We didn’t love the idea of skiing the Coleman Headwall in firm and it looked relatively dirty from the way up. We were honestly more psyched at the concept of a no rappels North Ridge descent; the one caveat being skiing the firm snice pitch we had climbed before it had time to soften. We figured the few hours since we had been there would help but we weren’t quite sure how much…

We transitioned and began to ski down the upper north ridge. The upper snowfield of the North Ridge is by far the coolest position on Baker, in my opinion (over Coleman Headwall even). It’s hanging, you can’t see anything below you, but you very well know that you are perched on thousands of feet of exposure. It’s wild. The snow in the snowfield was soft, textured chalk-pow. We linked turns down further, getting closer to the ice/snice step. Things firmed up significantly. I stopped at one point because my sluff was coming down onto Lane; Lane made some calculated, cautious turns on the very firm snice down to where we had climbed up. The edges held but there was plenty of GRHHAKJADKJKLJADJLADKJ sounds coming from the snow-ski interface. We didn’t have axes in hand but wouldn’t have been a bad idea. Lane radioed to me that he was out of the exposure and I followed suit. The turns were comfortable but committing, knowing the landing would be hard. You just had to let your edges catch, let them ride a bit, instead of just trying to hockey stop. The exposure was real; these turns counted.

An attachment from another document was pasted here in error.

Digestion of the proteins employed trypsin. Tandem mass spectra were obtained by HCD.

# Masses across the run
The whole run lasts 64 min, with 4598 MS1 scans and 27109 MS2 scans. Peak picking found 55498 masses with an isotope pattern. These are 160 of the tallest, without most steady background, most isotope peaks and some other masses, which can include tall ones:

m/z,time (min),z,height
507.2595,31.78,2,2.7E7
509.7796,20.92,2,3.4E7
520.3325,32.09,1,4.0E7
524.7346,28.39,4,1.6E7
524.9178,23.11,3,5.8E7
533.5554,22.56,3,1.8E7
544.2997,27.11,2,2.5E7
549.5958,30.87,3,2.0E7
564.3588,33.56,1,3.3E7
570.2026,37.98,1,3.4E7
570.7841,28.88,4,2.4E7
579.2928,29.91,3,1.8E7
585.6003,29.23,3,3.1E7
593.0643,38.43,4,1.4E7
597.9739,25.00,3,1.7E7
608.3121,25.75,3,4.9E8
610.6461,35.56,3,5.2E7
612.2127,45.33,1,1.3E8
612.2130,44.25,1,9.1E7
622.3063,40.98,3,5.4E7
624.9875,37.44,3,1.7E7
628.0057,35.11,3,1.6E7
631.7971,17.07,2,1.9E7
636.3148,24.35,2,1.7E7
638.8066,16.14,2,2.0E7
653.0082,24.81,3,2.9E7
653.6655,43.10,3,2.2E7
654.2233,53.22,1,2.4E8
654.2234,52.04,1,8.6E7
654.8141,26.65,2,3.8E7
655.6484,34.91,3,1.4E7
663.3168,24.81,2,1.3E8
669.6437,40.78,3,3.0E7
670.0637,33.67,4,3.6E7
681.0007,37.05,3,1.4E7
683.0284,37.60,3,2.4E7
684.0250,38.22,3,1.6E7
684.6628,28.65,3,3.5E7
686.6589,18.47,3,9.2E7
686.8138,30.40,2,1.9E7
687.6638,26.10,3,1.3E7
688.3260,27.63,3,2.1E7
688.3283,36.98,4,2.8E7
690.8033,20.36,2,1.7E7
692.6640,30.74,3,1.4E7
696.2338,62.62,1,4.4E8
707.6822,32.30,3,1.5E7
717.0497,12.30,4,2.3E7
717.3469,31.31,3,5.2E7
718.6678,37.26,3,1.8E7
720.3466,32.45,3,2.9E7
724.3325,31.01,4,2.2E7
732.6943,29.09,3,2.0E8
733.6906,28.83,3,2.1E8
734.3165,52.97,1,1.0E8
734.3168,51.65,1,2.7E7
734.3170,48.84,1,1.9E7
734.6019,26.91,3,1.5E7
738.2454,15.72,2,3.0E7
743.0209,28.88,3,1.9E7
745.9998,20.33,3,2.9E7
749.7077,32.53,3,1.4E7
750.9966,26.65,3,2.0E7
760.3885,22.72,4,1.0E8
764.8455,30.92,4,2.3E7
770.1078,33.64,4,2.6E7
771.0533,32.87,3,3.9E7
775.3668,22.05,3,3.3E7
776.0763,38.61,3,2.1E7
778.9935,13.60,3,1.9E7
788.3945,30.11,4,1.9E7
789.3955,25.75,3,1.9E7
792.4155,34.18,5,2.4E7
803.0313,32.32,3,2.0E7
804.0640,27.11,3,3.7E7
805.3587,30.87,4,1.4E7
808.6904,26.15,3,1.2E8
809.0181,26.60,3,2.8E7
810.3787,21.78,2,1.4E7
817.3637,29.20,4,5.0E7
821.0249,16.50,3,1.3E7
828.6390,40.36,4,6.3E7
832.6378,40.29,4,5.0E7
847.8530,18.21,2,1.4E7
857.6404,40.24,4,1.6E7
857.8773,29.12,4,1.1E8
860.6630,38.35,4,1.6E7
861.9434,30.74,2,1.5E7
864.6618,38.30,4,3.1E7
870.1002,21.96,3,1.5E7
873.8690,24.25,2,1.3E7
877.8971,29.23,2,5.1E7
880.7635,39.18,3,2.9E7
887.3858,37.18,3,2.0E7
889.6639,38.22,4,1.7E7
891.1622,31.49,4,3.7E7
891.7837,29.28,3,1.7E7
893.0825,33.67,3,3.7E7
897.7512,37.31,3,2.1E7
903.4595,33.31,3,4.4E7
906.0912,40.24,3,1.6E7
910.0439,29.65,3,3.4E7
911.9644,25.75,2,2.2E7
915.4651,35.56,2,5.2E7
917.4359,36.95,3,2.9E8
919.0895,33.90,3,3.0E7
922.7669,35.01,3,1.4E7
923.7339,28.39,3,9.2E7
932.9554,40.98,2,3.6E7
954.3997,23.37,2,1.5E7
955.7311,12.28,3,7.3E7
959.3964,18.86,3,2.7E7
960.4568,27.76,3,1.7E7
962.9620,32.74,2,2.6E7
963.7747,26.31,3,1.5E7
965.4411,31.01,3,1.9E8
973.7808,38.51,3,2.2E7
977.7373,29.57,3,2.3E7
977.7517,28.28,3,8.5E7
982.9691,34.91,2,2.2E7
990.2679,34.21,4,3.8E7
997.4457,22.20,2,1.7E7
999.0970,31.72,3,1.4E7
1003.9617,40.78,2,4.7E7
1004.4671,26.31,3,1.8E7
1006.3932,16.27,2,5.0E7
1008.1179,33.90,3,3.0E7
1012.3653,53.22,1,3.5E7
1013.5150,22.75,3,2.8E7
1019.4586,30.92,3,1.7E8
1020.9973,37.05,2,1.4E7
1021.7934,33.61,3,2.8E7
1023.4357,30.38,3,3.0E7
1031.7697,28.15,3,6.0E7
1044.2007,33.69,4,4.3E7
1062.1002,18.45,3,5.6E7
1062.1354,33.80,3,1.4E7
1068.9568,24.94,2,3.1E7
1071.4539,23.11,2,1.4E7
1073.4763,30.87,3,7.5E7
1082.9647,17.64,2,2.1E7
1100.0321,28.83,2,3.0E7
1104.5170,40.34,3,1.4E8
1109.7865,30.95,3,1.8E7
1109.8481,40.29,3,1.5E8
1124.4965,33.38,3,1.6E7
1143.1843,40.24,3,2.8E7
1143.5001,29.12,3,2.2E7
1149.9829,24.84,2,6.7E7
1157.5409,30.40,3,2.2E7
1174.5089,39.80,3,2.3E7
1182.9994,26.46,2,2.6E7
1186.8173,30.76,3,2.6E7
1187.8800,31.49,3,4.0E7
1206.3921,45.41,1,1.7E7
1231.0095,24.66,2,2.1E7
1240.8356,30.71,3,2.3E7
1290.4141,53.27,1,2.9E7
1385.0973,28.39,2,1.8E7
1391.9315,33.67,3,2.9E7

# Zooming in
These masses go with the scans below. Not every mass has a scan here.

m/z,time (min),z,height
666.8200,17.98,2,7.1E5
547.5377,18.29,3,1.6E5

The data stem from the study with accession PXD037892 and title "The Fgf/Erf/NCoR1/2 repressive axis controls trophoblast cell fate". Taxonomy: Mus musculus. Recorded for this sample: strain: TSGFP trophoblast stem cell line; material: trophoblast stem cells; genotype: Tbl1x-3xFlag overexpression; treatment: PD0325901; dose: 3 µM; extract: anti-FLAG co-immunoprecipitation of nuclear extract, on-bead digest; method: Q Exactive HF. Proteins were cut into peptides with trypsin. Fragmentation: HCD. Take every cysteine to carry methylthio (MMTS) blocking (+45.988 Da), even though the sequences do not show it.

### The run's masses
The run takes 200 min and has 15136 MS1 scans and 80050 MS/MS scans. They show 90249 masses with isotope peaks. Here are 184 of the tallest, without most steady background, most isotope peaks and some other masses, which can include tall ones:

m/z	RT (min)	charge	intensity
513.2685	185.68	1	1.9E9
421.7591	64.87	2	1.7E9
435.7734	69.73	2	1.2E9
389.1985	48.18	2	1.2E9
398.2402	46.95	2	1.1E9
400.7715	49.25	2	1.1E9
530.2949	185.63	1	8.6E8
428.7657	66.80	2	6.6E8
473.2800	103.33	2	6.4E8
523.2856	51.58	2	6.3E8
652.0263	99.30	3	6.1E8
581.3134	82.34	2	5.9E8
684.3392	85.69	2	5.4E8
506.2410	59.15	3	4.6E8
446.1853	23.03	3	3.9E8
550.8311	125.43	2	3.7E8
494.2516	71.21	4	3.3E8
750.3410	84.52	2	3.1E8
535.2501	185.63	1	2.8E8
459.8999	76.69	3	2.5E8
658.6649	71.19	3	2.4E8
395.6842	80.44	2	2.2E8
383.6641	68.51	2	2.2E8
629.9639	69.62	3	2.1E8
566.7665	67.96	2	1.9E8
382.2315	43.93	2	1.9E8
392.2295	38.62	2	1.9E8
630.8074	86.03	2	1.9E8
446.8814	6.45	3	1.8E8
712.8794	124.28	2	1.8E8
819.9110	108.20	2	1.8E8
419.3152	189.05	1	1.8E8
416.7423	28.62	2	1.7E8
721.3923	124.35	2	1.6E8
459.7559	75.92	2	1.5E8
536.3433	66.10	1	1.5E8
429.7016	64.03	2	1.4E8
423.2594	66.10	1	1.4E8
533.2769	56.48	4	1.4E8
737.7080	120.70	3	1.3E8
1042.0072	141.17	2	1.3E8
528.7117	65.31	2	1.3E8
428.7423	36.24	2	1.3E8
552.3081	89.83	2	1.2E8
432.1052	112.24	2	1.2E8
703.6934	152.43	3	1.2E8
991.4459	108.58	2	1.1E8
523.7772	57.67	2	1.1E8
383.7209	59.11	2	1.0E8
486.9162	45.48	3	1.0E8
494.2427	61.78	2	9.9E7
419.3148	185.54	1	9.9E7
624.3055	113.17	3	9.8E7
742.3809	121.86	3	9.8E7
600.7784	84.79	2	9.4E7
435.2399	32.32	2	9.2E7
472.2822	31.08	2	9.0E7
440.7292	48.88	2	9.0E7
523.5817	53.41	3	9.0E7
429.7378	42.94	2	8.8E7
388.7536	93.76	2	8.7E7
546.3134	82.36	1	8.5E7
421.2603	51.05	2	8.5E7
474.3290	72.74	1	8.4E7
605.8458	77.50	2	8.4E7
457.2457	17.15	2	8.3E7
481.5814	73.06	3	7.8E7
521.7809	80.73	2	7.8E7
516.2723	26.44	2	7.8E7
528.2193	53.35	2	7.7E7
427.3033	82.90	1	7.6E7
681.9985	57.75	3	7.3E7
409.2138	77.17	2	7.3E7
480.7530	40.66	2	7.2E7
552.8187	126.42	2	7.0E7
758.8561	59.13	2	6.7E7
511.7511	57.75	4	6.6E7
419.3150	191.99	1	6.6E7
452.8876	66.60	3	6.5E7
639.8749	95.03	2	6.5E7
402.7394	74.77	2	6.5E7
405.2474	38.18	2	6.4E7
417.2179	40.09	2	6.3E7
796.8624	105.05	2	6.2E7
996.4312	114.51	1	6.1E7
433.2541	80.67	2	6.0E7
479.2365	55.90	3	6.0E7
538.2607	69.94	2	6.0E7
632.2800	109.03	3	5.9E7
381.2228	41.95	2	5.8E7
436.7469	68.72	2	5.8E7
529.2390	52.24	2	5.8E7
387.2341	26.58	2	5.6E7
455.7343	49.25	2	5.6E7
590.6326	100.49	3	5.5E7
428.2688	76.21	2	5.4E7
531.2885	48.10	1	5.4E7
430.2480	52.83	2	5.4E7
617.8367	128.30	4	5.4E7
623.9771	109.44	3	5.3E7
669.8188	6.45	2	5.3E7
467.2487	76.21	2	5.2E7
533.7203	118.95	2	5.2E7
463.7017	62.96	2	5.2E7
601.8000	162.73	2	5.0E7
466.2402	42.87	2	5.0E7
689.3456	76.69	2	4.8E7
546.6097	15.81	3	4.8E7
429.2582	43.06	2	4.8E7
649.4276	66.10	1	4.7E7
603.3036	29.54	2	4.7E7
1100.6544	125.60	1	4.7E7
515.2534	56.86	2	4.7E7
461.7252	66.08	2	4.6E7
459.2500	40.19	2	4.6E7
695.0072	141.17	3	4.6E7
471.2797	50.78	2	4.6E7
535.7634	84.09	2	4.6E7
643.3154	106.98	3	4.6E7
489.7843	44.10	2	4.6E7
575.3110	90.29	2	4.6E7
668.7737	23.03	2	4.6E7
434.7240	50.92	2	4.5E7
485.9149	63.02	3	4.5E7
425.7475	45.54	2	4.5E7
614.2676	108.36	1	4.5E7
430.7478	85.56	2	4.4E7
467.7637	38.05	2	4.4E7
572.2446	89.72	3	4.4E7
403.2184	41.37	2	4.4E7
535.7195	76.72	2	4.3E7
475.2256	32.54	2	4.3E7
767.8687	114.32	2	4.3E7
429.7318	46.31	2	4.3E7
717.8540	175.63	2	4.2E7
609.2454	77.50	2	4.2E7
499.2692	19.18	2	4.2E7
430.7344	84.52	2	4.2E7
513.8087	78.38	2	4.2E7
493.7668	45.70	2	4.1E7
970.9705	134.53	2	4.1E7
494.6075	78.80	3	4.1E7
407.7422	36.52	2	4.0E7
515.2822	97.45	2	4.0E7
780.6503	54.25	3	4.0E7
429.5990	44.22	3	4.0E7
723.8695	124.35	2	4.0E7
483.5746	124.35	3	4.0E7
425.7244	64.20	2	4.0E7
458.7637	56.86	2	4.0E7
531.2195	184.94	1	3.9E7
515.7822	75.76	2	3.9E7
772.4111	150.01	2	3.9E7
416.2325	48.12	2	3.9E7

Lane just above where the snice started.

Before long I was too out of the exposure and skied down to Lane below the ice step. WOOOO! We were out of da shit at this point. We still had plenty of skiing to do on the North Ridge but none of it felt cruxy any more. We skied lovely softer-firm snow down the lower angle pitches of the ridge. Once down off the ridge, we looked back up, tapped poles and exchanged a “fuck yea doood.”

Looking back up at the ice step. We skied the looker’s right gully above the rock.

Sadly, we traversed beautiful, ripper corn back towards the Heliotrope Ridge. Legit, BEAUTIFUL ripper corn. And we traversed it. Not much skiing fall-line here. But we got what we came for. We looked back up, soaked it in one last time, saw the clouds, and mutually agreed to get the fuck out of here.